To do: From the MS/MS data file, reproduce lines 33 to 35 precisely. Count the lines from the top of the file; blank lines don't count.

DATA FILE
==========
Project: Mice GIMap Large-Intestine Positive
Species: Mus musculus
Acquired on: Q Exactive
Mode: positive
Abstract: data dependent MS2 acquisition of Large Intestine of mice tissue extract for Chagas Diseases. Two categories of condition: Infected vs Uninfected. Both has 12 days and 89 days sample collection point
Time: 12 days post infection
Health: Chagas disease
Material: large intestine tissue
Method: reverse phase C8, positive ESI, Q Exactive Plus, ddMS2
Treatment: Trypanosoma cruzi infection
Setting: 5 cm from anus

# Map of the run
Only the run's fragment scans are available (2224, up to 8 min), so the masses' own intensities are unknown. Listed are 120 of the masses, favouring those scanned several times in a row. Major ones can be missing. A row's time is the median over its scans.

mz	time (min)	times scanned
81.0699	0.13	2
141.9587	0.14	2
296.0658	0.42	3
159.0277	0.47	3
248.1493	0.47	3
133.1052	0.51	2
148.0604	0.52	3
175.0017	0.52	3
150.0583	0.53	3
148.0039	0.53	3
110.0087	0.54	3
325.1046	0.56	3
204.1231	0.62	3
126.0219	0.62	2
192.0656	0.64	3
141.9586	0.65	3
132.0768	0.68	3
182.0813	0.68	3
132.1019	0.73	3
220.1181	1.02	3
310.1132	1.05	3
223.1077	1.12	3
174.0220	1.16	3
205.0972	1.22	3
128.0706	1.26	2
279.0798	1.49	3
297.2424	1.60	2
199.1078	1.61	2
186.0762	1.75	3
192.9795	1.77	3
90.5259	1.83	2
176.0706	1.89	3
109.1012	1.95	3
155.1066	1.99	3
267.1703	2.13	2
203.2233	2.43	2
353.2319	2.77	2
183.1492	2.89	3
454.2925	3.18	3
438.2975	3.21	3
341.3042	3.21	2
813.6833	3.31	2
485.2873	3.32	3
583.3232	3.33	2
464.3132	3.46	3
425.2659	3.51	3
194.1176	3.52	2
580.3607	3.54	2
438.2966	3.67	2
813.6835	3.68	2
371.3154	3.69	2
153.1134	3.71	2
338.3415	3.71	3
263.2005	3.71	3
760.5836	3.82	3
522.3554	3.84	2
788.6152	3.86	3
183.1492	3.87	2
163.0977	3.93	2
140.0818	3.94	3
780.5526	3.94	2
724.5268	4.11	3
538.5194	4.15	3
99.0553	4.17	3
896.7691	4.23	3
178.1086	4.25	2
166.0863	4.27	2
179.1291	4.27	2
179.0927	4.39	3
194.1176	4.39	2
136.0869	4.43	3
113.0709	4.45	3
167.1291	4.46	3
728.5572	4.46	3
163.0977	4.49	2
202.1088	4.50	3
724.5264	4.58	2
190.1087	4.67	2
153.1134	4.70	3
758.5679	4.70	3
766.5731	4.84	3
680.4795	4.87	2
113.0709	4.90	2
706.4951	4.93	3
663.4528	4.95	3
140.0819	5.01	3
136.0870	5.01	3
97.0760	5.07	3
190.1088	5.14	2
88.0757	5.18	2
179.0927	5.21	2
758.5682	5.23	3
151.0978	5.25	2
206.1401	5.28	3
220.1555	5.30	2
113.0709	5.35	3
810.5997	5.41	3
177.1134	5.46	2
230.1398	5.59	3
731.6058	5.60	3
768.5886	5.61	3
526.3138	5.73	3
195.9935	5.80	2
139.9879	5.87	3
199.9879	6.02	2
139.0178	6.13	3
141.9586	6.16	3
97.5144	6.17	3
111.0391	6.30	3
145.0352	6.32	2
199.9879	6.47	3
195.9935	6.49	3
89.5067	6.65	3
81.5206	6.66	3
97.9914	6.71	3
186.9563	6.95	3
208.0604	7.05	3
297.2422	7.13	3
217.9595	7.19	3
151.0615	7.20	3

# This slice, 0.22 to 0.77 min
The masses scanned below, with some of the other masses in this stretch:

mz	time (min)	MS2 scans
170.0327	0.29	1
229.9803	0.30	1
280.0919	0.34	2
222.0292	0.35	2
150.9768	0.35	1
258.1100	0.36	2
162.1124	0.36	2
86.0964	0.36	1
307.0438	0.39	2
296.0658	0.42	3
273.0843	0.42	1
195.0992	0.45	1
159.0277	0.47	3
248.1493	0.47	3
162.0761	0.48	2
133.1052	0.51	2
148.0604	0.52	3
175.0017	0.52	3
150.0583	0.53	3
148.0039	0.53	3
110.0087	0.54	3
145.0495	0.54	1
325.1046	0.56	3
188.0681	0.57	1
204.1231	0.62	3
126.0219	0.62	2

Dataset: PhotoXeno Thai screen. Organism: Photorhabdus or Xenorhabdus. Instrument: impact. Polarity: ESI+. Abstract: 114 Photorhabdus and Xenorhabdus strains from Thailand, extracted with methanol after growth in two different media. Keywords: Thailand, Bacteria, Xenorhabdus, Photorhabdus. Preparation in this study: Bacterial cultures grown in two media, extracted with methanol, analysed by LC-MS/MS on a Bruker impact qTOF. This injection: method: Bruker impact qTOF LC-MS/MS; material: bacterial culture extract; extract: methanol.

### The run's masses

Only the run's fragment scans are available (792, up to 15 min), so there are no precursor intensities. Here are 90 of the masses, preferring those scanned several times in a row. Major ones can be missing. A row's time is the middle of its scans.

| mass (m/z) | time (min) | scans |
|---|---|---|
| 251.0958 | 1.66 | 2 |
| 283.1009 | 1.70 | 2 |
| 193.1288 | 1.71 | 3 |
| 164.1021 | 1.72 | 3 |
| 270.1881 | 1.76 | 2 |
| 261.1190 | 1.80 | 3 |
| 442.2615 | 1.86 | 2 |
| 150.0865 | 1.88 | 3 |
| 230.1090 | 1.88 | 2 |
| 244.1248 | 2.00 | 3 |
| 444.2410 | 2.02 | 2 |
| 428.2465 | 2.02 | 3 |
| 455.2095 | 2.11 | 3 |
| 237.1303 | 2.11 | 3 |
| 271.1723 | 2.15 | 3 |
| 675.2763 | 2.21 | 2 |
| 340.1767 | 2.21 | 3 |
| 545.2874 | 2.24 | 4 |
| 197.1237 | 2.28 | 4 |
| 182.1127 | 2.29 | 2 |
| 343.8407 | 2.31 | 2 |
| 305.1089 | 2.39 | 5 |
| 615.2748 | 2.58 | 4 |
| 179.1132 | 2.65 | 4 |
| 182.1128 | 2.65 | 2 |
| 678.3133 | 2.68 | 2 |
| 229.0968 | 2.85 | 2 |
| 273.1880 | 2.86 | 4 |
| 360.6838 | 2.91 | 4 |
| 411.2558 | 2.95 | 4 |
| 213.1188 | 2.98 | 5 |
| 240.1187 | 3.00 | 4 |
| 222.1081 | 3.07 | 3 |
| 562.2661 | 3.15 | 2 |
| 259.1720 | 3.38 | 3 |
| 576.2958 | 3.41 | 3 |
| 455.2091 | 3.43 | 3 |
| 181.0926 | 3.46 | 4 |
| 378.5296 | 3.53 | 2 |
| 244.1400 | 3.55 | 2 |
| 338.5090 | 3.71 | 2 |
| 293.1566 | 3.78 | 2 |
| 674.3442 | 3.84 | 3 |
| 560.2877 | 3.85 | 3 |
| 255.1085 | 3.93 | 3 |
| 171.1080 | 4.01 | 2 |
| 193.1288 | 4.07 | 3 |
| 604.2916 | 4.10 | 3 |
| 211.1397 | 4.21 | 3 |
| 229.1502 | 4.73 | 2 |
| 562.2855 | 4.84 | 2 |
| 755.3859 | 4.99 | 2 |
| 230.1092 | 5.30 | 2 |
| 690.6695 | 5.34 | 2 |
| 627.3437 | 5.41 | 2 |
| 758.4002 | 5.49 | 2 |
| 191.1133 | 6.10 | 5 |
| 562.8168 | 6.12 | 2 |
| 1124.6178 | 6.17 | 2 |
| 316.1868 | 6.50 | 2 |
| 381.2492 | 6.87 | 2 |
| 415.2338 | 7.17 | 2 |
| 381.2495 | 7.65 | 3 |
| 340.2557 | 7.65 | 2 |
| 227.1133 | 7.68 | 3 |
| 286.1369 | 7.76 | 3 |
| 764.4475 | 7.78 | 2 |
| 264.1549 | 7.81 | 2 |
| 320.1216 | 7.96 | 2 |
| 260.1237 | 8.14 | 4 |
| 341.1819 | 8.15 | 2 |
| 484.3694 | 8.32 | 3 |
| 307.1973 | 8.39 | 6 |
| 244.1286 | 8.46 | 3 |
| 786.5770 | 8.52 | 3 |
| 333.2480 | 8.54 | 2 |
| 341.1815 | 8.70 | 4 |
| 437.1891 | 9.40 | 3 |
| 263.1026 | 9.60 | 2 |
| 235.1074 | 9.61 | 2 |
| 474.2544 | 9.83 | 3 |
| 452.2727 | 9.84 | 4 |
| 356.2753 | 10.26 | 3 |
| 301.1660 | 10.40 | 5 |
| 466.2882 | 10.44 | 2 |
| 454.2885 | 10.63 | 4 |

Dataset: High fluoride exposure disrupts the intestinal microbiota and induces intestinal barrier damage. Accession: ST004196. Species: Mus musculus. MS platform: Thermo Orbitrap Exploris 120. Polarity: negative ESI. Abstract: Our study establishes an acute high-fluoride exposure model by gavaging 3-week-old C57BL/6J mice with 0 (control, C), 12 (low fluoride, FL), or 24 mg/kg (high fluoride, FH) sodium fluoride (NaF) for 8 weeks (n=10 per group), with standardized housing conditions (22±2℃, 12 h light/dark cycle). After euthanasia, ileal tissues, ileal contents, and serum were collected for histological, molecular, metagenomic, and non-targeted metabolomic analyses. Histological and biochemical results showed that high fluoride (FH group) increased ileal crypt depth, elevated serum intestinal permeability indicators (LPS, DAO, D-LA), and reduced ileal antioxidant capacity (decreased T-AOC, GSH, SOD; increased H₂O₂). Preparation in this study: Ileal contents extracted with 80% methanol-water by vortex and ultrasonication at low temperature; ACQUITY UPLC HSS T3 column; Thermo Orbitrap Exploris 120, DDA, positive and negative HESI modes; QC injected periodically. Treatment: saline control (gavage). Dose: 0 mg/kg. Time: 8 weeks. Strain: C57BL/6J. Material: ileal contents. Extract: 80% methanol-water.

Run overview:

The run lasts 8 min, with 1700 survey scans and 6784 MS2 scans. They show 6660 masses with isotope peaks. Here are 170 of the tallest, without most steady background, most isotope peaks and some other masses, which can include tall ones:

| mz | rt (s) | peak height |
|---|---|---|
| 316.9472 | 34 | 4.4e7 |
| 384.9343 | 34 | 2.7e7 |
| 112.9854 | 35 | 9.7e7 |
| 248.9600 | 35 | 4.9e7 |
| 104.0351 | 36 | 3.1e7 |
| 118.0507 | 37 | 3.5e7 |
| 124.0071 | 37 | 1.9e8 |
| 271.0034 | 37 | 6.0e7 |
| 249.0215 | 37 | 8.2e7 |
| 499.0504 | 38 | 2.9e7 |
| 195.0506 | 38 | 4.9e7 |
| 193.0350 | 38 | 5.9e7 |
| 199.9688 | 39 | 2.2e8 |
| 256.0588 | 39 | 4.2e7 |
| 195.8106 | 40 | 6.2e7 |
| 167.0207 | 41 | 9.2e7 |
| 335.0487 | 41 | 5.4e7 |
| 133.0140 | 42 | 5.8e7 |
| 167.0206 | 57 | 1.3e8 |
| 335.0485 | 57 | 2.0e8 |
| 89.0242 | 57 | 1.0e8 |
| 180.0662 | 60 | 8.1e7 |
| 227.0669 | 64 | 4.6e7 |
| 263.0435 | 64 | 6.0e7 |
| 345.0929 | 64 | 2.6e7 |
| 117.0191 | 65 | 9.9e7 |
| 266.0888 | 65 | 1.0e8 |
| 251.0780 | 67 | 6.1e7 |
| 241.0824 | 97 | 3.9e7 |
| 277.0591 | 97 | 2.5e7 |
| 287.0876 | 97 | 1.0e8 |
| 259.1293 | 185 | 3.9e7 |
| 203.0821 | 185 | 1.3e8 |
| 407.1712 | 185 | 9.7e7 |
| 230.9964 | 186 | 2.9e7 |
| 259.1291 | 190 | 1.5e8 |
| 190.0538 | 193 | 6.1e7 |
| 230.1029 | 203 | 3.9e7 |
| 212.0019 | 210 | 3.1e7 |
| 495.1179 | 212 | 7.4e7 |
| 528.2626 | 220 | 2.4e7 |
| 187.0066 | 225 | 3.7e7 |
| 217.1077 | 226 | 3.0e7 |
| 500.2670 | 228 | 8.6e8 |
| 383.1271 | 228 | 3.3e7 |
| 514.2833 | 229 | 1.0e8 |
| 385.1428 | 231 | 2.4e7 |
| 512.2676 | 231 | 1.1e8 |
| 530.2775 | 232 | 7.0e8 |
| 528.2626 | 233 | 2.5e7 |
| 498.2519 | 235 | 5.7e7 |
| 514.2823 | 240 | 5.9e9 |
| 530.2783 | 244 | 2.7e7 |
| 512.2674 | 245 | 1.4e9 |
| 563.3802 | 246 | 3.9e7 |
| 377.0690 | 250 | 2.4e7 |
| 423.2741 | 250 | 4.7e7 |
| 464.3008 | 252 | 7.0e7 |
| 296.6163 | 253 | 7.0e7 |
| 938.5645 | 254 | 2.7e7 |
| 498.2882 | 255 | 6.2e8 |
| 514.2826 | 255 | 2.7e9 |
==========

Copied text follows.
132.1019	0.73	3
220.1181	1.02	3
310.1132	1.05	3